Posts Tagged ‘Odetta’

I am kind of at ease this morning. It’s nice to not have any big obligations directly ahead of me after finishing yesterday’s Gallery Talk at the Principle Gallery. It lets me unwind from the anxiety that those kind of events create, the kind that is always there even though I try to appear at ease when speaking in front of groups of people. Fortunately, the folks who come to my talks are really good people who make it as easy as possible.

I want to thank everyone who came out on such a gorgeous day with so many other things going on to spend a little time with me at the talk. It was wonderful speaking with so many friends that I only get to see once in a great while and to meet so many new people. It was a good day all the way around and I hope everyone there felt that the time was spent well. I’ve said this before but their willingness to open themselves to me makes it easy to open myself up to them.

And that is a gift to me.

Speaking of gifts, of course, the highlight of the talk came at the end when I get to share a gift or two with them. I can’t explain how much pleasure I get out of this part of the talk. I’m sure other artists think I am crazy for giving away my work but the way I look at it is that it’s just a small pay back for all they have given me. Without their support, without their encouragement and interest through the decades, there is no telling where I would be or what I might be doing. Of if I would even be at all.

So, in my eyes I am playing with house money and just sharing a bit with my friends. Thank you so much to everyone at the talk yesterday and thanks to my good friends at the Principle Gallery– Michele, Clint, Pam, Taylor and Pierre– for allowing me to be a part of their wonderful gallery. I am so grateful–thank you.

Now for this Sunday’s musical selection I was looking at the new painting above, Back in Time, and wanted an old song. While shuffling through older music I settled on the old folk tune, House of the Rising Sun. This version from the great Odetta came late in her life and delivers to the song great weight and grace. Just a great performance.

Enjoy and have a great day.

And thank you…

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I’m not a religious person and wasn’t raised with any religion in my life. Growing up, Easter was just another excuse to gorge myself on candy and boiled eggs.

But the idea of resurrection that this day represents is a potent theme, one that resonates deeply with me. I am not talking about actual resurrection, the rising from the grave type of thing. But the idea of rebirth, of washing away the past and beginning anew has always struck a chord within me.

Maybe that’s why I am a morning person. Each day is a personal resurrection of sorts. There is a new start each day the sun comes up, a new chance to redeem yourself in some way. So, in a way, Easter is just part of a continuum of  constant rebirth, one that transcends personal religion.

For this Sunday morning music I am choosing a song that concerns itself with a more literal form of resurrection. It is Ain’t No Grave (Gonna Hold This Body Down) which was written in 1934 by Claude Ely. He was twelve years old at the time and was stricken with tuberculosis. His family is said to have prayed for his health to return and in response, he spontaneously performed this song.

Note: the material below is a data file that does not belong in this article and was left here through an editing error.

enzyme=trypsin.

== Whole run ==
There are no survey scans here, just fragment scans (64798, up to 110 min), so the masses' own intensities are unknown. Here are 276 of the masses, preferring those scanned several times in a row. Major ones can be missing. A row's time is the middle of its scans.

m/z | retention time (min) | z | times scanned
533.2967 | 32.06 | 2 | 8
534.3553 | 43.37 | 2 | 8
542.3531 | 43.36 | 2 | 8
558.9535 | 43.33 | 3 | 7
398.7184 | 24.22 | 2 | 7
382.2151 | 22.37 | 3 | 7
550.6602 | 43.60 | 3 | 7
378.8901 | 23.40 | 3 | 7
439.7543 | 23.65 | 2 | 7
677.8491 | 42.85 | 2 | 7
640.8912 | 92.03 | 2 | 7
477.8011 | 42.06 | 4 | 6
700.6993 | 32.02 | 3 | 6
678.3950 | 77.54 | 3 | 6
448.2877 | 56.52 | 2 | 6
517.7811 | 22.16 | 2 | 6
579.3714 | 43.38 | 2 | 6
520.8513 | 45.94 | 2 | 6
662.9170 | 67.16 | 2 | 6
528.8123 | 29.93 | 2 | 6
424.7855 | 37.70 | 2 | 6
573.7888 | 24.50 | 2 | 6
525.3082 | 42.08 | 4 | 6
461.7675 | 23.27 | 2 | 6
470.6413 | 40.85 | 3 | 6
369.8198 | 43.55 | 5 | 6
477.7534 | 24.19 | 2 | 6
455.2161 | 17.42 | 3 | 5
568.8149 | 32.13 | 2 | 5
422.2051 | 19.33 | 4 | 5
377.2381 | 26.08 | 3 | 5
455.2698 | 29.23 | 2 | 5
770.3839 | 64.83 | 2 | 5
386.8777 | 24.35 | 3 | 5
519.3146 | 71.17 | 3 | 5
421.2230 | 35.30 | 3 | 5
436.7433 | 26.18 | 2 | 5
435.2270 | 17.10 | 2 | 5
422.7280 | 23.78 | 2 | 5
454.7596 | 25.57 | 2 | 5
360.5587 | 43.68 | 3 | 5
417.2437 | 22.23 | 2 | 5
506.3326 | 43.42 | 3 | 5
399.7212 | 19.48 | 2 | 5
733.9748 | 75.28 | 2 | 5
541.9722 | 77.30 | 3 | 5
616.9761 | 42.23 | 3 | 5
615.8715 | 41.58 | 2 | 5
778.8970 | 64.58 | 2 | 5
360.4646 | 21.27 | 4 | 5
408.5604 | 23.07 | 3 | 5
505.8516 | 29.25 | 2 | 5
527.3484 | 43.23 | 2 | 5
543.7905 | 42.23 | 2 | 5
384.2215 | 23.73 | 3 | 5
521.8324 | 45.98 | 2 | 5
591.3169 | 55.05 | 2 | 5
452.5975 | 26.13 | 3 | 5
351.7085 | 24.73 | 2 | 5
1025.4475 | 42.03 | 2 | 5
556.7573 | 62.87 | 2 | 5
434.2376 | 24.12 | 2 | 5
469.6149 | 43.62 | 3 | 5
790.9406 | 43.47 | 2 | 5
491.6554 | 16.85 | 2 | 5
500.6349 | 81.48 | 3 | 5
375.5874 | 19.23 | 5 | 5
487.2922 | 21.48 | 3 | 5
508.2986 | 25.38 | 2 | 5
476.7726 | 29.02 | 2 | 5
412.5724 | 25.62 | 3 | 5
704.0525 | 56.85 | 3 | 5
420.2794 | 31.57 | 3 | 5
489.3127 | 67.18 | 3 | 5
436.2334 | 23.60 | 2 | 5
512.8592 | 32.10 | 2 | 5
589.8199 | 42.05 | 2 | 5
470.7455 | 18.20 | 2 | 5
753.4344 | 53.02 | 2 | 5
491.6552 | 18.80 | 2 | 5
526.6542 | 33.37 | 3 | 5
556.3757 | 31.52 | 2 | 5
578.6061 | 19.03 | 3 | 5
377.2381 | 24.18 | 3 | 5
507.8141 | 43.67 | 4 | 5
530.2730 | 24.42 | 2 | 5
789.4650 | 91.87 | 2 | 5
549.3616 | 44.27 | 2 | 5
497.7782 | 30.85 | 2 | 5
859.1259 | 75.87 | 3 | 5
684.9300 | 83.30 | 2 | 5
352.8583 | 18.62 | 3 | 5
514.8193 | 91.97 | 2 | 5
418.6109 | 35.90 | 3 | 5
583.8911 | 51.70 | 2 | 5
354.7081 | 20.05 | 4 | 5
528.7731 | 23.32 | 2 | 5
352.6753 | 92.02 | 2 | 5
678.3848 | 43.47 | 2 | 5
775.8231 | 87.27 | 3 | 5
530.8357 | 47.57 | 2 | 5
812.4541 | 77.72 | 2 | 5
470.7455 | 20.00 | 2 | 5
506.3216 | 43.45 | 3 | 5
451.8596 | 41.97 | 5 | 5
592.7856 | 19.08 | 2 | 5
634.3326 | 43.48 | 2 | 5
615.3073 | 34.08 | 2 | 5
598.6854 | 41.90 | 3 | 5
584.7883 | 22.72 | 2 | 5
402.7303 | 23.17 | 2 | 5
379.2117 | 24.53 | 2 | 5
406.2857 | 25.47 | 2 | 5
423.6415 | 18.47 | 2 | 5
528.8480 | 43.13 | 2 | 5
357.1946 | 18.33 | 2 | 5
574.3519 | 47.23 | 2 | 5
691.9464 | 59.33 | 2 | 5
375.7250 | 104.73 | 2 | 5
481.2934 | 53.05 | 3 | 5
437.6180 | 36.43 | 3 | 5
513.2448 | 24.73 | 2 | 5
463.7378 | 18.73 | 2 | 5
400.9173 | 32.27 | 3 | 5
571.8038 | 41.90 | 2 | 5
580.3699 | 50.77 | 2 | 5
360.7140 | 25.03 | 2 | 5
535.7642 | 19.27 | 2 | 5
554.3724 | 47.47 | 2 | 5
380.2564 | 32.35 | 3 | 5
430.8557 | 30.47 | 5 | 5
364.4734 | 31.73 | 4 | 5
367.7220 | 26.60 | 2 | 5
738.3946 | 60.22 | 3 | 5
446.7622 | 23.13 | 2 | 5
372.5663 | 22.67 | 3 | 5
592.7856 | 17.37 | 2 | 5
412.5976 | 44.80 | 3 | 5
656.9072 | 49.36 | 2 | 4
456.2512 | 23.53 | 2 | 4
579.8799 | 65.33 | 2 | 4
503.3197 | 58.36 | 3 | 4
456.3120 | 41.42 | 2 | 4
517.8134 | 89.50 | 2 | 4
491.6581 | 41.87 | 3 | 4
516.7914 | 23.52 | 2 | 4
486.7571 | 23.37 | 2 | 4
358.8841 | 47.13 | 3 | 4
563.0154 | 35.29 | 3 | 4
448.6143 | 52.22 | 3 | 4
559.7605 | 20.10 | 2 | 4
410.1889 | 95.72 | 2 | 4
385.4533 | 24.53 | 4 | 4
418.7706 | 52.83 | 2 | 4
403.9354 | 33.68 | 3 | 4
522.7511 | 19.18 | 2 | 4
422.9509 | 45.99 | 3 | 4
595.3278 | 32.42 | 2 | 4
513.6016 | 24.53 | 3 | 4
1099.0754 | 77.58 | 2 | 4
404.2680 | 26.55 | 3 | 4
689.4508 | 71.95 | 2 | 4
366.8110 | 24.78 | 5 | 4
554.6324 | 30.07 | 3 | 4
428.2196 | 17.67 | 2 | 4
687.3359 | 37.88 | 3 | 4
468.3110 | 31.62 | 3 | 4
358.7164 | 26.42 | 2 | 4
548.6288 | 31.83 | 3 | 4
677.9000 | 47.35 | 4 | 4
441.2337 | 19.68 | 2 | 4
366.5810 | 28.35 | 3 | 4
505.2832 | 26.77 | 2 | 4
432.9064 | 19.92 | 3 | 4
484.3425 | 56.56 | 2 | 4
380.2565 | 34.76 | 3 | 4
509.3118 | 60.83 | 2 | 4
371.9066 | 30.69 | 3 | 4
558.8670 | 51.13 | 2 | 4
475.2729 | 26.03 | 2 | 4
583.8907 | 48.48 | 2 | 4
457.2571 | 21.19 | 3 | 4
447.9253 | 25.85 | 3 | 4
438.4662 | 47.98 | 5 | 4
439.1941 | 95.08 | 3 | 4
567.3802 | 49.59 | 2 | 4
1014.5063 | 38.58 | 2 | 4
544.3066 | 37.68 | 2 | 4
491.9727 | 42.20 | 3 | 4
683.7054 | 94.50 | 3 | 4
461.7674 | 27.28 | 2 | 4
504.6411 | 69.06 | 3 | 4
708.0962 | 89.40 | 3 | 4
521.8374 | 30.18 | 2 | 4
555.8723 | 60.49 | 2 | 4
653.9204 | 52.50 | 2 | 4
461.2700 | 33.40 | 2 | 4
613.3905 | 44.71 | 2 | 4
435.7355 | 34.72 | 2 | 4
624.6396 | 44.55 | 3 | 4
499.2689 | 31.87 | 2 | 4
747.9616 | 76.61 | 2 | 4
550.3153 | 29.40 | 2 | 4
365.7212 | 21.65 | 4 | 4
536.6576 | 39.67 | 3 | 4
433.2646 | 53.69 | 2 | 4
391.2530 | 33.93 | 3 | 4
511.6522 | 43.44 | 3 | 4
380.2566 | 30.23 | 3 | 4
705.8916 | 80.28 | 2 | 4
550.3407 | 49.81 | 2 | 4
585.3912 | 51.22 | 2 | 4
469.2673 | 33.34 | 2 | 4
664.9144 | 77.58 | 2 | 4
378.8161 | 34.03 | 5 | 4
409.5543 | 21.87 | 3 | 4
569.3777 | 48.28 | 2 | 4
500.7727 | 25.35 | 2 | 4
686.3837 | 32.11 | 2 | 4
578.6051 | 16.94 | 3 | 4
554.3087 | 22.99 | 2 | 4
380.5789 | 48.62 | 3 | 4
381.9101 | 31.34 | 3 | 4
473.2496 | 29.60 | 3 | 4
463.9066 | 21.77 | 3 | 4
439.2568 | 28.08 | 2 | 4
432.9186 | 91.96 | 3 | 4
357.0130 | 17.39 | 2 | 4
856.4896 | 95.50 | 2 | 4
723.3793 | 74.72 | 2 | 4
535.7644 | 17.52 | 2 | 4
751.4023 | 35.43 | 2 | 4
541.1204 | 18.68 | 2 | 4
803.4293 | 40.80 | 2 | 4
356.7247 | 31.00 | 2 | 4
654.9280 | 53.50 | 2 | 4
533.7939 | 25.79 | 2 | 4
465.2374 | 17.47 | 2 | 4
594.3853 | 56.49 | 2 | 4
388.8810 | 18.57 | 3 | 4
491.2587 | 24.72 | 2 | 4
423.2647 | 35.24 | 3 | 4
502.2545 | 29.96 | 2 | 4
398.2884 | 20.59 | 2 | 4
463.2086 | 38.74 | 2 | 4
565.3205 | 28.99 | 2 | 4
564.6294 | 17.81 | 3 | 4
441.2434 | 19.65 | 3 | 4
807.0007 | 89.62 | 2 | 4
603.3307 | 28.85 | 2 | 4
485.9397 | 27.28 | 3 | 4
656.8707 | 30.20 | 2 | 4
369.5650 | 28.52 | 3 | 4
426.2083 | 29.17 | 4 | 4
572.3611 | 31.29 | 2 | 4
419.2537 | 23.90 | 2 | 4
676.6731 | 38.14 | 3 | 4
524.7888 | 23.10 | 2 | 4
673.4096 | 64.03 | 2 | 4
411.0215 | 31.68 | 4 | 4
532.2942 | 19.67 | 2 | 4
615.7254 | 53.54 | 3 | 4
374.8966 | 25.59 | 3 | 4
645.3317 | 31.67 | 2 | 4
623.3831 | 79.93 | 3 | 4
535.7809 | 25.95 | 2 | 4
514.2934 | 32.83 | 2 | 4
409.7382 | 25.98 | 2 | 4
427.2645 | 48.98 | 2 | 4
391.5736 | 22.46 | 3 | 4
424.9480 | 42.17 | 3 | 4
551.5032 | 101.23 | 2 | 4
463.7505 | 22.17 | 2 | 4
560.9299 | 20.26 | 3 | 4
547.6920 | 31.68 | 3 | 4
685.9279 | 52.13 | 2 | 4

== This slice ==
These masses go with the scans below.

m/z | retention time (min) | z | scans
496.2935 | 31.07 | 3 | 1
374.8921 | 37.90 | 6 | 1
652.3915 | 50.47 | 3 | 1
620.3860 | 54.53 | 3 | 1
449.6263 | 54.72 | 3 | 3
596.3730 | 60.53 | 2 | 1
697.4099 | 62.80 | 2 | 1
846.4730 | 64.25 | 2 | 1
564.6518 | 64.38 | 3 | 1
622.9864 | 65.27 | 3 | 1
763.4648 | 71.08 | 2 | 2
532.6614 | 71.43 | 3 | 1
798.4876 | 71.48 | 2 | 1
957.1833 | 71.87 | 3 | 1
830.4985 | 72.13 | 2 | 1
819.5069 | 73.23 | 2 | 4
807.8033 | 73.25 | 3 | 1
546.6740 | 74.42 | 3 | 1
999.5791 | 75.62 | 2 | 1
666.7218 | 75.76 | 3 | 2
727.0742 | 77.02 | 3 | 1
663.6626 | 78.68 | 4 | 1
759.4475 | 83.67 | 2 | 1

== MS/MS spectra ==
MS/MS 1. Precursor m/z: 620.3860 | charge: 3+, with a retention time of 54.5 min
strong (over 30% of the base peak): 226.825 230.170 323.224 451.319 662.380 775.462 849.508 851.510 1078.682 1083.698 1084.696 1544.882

I can’t attest to that part of the story but it is a pretty well known gospel standard now. This version is from the great Odetta.

The newer painting above is a small 8″ by 8″ panel that I call Resurrection. It feels very Easter-y to me.

Have a good Sunday.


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GC Myers- Voyager Blue smToday there is none of that other stuff here– I won’t even utter the “P” word here this morning.  As promised, today is about art and music.

This morning I want to link a song and a painting and the piece shown above immediately came to mind.  It’s a 20″ by 10″ canvas titled Voyager Blue that is included in my current show, Contact, at the West End Gallery.  It has a definite narrative to it, with the small almost indistinguishable figure at the horizon serving as The Seeker, which is often the character that figures portray when they appear in my work.  The Seeker constantly searches for meaning, for purpose and for answers in this life.

The song I thought I would attach to this painting is the great folk classic The Midnight Special.  This song, whose lyrics first appeared in 1905, is about a prisoner who longs for his freedom and symbolizes it in the form of The Midnight Special, a night train that would carry them away from the despair of their imprisonment. There was an actual Midnight Special train that ran between Chicago and St. Louis but the one depicted in this song is considered to be more likely a train on the Missouri Pacific line, the Houstonian, that ran between Houston and New Orleans, departing just before midnight.

But maybe it simply refers to the night train that is nearest to the prisoner singing for his freedom.

This song has been recorded many, many times over the past century by artists from Leadbelly to ABBA but today I chose a version from the Queen of American folk music, Odetta.  It has a nice bluesy sway to it and seems like a good song to push off from on this Sunday morning.

Have a great day.  I hope the Midnight Special shines her ever-loving light on you.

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